This morning when I walked the hounds there were three in a row on the south shoulder of the road. Tonight the raccoons will dig up what they can. Only once have I met a newborn - about the size of a toonie and completely soft to the touch. The birds must have a field-day with them.

Picked up a book today that I've had lying on the kitchen table for a few weeks. The Farm Manager's dear mother lent it to me; Elizabeth Bettina's It Happened in Italy: The Untold Story of how the People of Italy Defied the Horrors of the Holocaust.

It's quite the story. Lots of Italian Catholics chose not to say something when they saw something during the Nazi era, often at considerable risk to their own well-being. As a result many Jewish lives were saved. At a time when Canada closed her borders to Jewish refugees fleeing the Nazis, they could still get into Italy without a visa.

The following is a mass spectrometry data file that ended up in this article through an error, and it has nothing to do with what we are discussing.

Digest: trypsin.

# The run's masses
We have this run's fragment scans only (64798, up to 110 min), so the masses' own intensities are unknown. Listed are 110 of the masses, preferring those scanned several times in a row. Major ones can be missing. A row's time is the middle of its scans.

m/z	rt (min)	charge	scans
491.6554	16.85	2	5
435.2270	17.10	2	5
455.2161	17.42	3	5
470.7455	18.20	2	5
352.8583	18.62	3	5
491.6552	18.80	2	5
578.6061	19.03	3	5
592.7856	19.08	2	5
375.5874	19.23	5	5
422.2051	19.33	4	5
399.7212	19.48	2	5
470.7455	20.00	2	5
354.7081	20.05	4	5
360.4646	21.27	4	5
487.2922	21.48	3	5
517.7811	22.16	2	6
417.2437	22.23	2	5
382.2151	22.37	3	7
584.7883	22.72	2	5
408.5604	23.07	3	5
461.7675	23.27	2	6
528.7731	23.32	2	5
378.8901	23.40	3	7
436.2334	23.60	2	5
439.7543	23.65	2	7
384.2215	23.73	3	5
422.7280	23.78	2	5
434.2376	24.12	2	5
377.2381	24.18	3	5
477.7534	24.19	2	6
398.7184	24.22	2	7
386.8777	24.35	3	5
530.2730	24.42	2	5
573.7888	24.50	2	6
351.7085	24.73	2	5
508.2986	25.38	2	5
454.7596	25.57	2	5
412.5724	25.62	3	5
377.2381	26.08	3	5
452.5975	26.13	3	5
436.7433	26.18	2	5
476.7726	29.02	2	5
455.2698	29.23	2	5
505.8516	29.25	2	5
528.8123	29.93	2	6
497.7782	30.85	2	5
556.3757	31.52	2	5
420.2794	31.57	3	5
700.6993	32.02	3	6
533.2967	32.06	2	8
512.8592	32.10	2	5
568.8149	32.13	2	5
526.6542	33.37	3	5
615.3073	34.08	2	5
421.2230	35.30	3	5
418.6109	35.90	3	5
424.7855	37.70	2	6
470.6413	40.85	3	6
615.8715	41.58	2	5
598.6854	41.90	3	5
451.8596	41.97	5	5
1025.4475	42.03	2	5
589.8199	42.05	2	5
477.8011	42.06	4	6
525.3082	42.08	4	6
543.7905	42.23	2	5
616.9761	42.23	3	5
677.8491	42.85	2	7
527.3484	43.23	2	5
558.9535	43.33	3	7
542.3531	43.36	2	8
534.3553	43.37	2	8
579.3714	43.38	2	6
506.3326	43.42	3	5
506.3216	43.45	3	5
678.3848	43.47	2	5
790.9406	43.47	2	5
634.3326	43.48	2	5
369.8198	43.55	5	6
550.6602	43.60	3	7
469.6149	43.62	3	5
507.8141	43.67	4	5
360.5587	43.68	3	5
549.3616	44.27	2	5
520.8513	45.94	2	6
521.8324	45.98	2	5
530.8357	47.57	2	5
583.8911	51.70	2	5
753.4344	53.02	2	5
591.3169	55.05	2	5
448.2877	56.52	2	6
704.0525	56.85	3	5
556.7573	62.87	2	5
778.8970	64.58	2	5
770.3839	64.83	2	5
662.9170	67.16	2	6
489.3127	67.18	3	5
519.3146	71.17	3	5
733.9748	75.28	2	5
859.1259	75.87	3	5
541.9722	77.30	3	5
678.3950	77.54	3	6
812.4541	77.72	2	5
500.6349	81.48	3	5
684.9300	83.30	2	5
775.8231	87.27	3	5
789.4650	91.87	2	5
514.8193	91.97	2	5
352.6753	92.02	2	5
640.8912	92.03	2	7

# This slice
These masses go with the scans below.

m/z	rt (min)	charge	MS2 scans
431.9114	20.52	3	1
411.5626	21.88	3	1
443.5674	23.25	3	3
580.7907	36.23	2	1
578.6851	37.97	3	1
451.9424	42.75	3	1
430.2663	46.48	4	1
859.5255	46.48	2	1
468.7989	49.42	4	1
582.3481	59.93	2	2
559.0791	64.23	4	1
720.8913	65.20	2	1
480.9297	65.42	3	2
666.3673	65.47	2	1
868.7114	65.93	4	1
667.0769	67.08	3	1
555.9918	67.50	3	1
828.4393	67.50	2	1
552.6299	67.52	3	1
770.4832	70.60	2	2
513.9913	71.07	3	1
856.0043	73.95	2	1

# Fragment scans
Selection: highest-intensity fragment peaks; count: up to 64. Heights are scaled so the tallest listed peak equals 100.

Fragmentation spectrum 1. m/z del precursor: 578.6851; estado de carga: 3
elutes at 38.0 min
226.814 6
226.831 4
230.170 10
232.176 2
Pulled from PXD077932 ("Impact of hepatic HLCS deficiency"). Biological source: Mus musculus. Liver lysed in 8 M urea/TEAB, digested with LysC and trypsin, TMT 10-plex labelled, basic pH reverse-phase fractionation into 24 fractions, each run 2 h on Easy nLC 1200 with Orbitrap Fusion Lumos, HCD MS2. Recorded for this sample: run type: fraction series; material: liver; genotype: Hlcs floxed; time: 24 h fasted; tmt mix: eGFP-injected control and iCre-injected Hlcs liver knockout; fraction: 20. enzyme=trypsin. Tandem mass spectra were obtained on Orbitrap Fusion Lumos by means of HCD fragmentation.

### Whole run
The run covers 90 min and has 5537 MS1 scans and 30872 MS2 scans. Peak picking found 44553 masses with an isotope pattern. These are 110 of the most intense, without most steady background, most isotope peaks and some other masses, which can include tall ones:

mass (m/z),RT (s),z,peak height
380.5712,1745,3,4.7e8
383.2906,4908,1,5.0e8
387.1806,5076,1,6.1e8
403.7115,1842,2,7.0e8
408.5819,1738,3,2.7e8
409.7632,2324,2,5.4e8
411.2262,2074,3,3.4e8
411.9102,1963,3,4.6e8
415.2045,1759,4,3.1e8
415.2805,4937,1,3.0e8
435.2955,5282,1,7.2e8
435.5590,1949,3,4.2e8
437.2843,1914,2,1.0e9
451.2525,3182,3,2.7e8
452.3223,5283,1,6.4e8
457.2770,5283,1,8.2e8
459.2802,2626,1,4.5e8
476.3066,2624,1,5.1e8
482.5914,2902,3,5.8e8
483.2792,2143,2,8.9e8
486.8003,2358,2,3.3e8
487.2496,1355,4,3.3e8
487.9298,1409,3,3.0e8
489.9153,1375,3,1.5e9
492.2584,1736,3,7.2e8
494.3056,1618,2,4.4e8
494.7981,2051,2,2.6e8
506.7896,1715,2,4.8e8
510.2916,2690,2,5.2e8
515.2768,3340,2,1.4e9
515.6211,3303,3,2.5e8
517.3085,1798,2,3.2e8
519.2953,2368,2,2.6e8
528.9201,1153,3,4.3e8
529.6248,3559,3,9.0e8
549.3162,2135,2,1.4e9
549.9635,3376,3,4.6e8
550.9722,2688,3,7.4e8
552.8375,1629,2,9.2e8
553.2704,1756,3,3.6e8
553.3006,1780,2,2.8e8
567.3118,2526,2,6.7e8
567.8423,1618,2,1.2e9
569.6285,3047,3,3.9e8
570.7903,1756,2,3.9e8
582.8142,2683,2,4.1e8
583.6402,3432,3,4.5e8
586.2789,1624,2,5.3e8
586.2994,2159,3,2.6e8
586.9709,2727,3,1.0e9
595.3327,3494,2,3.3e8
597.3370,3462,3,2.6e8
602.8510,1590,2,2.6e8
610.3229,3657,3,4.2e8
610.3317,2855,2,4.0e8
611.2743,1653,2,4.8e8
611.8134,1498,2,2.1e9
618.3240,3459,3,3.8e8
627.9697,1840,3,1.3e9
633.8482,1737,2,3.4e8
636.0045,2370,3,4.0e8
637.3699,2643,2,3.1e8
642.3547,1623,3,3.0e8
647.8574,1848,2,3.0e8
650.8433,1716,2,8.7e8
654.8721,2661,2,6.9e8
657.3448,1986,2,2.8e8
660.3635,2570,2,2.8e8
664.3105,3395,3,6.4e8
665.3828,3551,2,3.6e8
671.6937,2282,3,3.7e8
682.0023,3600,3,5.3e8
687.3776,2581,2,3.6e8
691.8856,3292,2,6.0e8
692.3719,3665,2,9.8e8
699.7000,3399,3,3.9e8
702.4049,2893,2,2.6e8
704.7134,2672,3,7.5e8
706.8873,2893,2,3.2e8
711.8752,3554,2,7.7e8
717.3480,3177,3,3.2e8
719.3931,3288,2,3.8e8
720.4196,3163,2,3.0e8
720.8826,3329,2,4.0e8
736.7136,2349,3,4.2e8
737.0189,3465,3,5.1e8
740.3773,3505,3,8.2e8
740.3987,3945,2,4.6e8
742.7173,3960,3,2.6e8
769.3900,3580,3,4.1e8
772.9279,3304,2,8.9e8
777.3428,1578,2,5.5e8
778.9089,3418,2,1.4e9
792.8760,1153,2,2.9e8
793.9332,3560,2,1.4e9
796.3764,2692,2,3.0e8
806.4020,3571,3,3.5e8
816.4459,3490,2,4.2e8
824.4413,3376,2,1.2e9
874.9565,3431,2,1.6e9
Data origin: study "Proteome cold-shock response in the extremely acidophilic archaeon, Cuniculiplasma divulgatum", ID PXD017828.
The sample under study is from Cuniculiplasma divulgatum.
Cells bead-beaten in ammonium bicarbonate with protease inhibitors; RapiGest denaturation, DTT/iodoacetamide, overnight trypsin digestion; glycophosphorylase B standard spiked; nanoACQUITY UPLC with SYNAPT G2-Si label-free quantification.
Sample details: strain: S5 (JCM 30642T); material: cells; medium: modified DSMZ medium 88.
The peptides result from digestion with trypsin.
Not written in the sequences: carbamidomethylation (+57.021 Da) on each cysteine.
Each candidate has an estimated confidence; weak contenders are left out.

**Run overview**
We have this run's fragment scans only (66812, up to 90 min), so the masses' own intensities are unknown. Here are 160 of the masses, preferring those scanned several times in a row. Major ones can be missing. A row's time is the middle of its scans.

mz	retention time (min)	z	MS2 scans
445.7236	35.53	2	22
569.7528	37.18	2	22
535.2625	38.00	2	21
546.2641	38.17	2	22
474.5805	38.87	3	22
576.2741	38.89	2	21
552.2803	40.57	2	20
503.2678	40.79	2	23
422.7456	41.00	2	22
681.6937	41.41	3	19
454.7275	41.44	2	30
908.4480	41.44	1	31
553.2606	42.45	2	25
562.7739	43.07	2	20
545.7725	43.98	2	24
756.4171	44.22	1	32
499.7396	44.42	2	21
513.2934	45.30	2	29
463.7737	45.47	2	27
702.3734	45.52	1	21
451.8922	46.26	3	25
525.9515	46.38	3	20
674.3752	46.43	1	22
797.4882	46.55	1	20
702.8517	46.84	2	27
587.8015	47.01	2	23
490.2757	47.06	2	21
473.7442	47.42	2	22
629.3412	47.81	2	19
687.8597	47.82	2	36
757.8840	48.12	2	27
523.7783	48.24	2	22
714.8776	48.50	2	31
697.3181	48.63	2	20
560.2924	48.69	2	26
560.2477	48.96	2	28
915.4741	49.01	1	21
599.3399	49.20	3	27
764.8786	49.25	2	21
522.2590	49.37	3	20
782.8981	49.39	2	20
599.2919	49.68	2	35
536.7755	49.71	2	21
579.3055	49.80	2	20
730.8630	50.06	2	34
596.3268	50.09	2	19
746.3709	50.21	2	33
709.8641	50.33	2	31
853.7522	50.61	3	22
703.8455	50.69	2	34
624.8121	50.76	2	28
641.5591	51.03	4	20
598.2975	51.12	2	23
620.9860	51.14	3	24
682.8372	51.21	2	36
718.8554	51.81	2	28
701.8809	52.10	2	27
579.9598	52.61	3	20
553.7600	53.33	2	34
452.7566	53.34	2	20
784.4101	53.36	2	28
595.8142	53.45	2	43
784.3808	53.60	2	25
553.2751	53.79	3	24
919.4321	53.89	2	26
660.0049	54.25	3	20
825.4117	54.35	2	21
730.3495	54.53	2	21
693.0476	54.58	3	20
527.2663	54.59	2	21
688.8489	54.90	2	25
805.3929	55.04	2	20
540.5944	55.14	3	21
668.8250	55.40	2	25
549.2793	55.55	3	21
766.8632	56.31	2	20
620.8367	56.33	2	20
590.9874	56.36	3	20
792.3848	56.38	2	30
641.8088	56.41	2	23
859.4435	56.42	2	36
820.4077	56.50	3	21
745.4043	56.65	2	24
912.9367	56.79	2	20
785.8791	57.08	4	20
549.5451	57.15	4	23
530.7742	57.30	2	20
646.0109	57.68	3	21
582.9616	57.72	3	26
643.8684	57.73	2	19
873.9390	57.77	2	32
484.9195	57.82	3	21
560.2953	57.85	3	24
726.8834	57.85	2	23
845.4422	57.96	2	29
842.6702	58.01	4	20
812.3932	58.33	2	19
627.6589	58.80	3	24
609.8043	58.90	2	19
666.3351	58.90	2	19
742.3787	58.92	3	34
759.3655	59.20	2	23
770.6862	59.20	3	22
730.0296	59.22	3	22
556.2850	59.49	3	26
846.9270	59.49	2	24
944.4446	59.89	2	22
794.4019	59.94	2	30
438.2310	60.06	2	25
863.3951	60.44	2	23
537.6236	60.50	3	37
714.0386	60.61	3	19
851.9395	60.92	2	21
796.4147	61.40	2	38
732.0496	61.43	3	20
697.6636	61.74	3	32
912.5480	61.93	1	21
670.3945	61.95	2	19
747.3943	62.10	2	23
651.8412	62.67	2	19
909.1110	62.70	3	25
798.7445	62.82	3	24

I want to believe that there are many people of all faiths who would chose not to rat out the vulnerable in their midst. In fact, I think it's an innately human drive to help your fellow humans, but it's become ensnared in the miasma of contemporary me-firstism.

Heard a news story a year or two ago about the funeral of a much loved priest who worked most of his career in indigenous communities in Saskatchewan. Ya right! A much loved priest on a native reservation? Get outta here! But no, dozens of car-loads of folks from those reservations drove hours to pay their respects. He must have been one of those people who still had that inner light that drove him to do good rather than ill, a light we well know was not universally shared among his kind.

As we all know whenever we open a paper or turn on the news, it's a fucked up world. There are pressures on all sides that push us into being nasty rather than kind. We don't have to go that way.

My neighbour has a theory about those three mamma turtles. She figures they've got a Moms Support Group happening. Hey girls, let's climb that embankment and lay those eggs! Then we can go for lunch...